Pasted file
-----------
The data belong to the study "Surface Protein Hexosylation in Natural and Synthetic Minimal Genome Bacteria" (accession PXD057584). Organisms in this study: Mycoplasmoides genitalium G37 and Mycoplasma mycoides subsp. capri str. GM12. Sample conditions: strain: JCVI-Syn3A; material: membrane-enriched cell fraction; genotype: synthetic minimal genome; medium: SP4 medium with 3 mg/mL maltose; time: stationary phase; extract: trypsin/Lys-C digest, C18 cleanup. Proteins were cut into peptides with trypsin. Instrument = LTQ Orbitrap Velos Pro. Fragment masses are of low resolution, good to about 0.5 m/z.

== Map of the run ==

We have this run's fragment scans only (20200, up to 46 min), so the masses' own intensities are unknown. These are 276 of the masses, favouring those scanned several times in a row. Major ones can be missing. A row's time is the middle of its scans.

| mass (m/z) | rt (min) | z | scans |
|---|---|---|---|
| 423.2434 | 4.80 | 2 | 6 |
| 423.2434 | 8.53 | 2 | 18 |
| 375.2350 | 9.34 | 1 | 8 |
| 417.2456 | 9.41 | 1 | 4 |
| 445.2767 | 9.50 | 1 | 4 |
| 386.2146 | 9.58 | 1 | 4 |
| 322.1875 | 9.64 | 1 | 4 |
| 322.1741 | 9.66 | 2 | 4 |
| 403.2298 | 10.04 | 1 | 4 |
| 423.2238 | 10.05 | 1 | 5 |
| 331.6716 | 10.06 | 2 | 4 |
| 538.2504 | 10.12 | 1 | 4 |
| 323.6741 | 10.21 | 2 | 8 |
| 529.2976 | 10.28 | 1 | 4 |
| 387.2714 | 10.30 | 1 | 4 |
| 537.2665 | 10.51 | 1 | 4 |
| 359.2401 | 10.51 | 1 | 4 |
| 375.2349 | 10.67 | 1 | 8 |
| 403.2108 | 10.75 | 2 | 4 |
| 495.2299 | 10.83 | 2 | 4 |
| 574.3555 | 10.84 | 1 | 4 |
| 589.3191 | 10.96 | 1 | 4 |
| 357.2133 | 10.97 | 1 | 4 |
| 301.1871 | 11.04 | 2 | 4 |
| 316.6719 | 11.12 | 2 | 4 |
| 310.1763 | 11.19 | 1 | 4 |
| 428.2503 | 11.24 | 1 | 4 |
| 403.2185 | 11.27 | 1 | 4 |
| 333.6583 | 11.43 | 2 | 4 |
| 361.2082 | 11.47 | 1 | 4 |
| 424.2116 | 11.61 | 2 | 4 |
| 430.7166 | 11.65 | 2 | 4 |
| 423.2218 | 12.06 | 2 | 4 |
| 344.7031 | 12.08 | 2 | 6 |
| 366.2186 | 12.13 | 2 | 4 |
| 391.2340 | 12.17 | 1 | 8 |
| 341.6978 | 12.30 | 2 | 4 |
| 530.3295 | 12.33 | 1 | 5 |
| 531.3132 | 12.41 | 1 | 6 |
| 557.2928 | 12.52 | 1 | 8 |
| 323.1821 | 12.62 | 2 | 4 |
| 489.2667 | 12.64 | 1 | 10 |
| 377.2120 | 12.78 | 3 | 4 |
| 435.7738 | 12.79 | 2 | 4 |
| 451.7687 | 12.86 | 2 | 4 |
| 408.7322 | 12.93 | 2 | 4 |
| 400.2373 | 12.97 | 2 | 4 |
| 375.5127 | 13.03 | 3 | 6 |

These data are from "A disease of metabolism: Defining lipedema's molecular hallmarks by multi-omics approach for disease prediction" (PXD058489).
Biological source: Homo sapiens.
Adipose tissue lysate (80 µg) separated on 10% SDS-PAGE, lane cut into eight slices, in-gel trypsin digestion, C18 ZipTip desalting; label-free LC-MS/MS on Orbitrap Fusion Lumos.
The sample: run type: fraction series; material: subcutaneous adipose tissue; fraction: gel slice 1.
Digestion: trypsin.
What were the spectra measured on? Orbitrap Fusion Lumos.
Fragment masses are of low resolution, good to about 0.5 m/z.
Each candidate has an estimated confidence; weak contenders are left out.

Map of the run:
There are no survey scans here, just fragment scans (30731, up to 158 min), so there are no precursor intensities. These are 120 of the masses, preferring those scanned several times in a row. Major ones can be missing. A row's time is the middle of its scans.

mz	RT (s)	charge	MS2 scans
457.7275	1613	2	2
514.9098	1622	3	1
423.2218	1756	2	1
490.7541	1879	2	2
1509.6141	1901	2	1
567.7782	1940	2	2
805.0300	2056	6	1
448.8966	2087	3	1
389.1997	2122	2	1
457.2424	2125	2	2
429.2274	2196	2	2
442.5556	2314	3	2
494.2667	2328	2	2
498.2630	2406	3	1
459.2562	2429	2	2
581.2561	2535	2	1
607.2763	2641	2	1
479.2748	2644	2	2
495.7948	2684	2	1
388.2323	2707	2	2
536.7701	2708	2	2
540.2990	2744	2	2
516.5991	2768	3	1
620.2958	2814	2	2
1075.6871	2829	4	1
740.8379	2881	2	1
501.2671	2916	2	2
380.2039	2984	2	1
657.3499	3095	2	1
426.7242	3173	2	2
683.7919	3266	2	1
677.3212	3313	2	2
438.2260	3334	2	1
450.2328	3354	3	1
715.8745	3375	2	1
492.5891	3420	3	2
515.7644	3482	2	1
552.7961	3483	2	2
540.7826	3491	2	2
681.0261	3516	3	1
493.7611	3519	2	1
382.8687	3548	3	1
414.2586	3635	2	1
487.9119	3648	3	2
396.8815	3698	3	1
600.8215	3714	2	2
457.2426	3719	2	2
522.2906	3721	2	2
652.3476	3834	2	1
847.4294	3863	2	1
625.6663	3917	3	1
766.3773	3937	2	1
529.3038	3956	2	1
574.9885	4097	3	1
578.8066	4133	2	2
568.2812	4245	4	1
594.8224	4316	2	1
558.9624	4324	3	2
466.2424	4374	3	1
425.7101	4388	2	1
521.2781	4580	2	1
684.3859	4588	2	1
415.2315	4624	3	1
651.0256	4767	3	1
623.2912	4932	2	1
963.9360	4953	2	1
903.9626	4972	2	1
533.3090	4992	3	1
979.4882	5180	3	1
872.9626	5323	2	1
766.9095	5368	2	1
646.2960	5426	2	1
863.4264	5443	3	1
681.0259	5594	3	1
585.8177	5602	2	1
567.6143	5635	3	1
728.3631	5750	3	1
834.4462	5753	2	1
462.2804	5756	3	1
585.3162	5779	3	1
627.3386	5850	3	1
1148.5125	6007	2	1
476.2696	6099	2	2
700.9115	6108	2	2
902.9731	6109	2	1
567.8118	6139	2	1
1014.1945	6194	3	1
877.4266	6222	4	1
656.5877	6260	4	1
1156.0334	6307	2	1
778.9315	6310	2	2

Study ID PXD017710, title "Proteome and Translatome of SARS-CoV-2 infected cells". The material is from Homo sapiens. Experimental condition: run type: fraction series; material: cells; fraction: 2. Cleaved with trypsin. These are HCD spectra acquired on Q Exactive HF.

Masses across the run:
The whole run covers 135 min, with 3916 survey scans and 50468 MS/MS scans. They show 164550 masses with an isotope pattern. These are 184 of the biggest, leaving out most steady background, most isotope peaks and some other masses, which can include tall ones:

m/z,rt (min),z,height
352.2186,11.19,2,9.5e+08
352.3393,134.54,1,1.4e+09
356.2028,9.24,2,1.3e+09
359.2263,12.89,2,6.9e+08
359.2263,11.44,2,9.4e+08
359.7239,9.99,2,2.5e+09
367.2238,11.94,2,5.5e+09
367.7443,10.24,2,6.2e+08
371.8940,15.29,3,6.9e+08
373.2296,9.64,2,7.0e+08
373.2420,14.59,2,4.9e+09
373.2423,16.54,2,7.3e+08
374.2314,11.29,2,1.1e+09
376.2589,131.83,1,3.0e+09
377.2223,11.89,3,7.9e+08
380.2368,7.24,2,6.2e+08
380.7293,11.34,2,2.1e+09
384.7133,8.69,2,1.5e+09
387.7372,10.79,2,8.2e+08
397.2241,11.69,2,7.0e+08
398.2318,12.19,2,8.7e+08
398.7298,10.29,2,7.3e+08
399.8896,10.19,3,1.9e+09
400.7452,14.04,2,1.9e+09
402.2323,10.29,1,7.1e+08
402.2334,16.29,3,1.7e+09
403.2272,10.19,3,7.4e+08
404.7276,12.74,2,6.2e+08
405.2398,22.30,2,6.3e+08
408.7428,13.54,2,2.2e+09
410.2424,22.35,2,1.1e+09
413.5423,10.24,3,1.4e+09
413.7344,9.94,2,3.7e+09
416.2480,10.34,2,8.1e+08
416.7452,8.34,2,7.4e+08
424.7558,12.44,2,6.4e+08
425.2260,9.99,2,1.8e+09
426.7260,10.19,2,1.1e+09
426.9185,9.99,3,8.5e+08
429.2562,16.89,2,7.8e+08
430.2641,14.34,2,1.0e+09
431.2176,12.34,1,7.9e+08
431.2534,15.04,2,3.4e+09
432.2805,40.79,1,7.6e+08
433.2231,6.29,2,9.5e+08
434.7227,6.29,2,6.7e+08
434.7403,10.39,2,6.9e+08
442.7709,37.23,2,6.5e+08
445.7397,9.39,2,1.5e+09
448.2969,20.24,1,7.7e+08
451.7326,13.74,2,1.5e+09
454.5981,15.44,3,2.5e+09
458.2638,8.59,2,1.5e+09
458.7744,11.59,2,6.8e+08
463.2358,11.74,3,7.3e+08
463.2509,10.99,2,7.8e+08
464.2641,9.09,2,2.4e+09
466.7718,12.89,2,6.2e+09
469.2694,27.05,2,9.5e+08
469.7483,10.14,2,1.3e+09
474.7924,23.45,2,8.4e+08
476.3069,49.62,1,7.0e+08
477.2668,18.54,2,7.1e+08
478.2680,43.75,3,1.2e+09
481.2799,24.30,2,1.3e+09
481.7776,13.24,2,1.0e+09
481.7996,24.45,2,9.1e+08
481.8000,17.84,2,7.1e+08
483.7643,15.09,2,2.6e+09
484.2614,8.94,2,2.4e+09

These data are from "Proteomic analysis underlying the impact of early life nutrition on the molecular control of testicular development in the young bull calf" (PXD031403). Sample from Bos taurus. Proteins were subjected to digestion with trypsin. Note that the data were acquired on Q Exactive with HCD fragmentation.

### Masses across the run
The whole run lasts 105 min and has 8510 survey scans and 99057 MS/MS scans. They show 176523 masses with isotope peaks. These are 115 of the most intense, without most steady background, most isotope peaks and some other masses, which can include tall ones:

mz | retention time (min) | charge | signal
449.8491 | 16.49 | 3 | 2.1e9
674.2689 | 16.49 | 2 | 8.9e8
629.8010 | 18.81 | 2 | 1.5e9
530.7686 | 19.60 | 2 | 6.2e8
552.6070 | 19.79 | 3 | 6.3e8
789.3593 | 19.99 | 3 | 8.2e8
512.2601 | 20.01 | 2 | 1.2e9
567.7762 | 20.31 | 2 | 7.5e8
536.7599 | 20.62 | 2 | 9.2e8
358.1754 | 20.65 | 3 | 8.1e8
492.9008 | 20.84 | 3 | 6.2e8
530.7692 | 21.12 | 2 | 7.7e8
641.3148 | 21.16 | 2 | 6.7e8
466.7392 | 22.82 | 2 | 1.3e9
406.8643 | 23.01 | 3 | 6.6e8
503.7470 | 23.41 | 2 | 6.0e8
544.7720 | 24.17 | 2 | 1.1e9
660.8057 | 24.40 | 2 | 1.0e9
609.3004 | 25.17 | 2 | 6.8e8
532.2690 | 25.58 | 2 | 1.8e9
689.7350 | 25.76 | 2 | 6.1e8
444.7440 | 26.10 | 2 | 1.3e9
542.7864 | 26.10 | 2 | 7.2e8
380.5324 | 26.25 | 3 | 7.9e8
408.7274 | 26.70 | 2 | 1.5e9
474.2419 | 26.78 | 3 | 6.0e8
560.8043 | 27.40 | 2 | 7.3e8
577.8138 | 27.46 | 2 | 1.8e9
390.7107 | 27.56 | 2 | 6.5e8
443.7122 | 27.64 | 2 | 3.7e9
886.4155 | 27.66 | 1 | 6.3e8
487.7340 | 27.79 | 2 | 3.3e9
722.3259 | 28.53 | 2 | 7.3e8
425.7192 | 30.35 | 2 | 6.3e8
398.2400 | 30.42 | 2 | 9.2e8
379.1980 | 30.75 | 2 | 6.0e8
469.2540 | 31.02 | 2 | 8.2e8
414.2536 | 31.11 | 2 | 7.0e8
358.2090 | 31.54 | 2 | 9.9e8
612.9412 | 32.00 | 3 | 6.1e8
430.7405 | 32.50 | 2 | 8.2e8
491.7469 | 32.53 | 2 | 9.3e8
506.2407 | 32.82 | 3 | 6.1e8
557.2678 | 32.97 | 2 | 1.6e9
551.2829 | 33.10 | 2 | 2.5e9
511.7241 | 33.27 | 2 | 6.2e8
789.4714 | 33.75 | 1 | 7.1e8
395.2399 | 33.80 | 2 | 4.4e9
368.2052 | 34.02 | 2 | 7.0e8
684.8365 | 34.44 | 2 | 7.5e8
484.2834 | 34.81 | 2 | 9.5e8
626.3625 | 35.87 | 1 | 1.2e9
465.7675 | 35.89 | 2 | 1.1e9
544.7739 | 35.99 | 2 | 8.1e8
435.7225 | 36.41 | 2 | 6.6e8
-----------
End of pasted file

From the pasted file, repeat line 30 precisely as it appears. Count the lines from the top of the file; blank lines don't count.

| 316.6719 | 11.12 | 2 | 4 |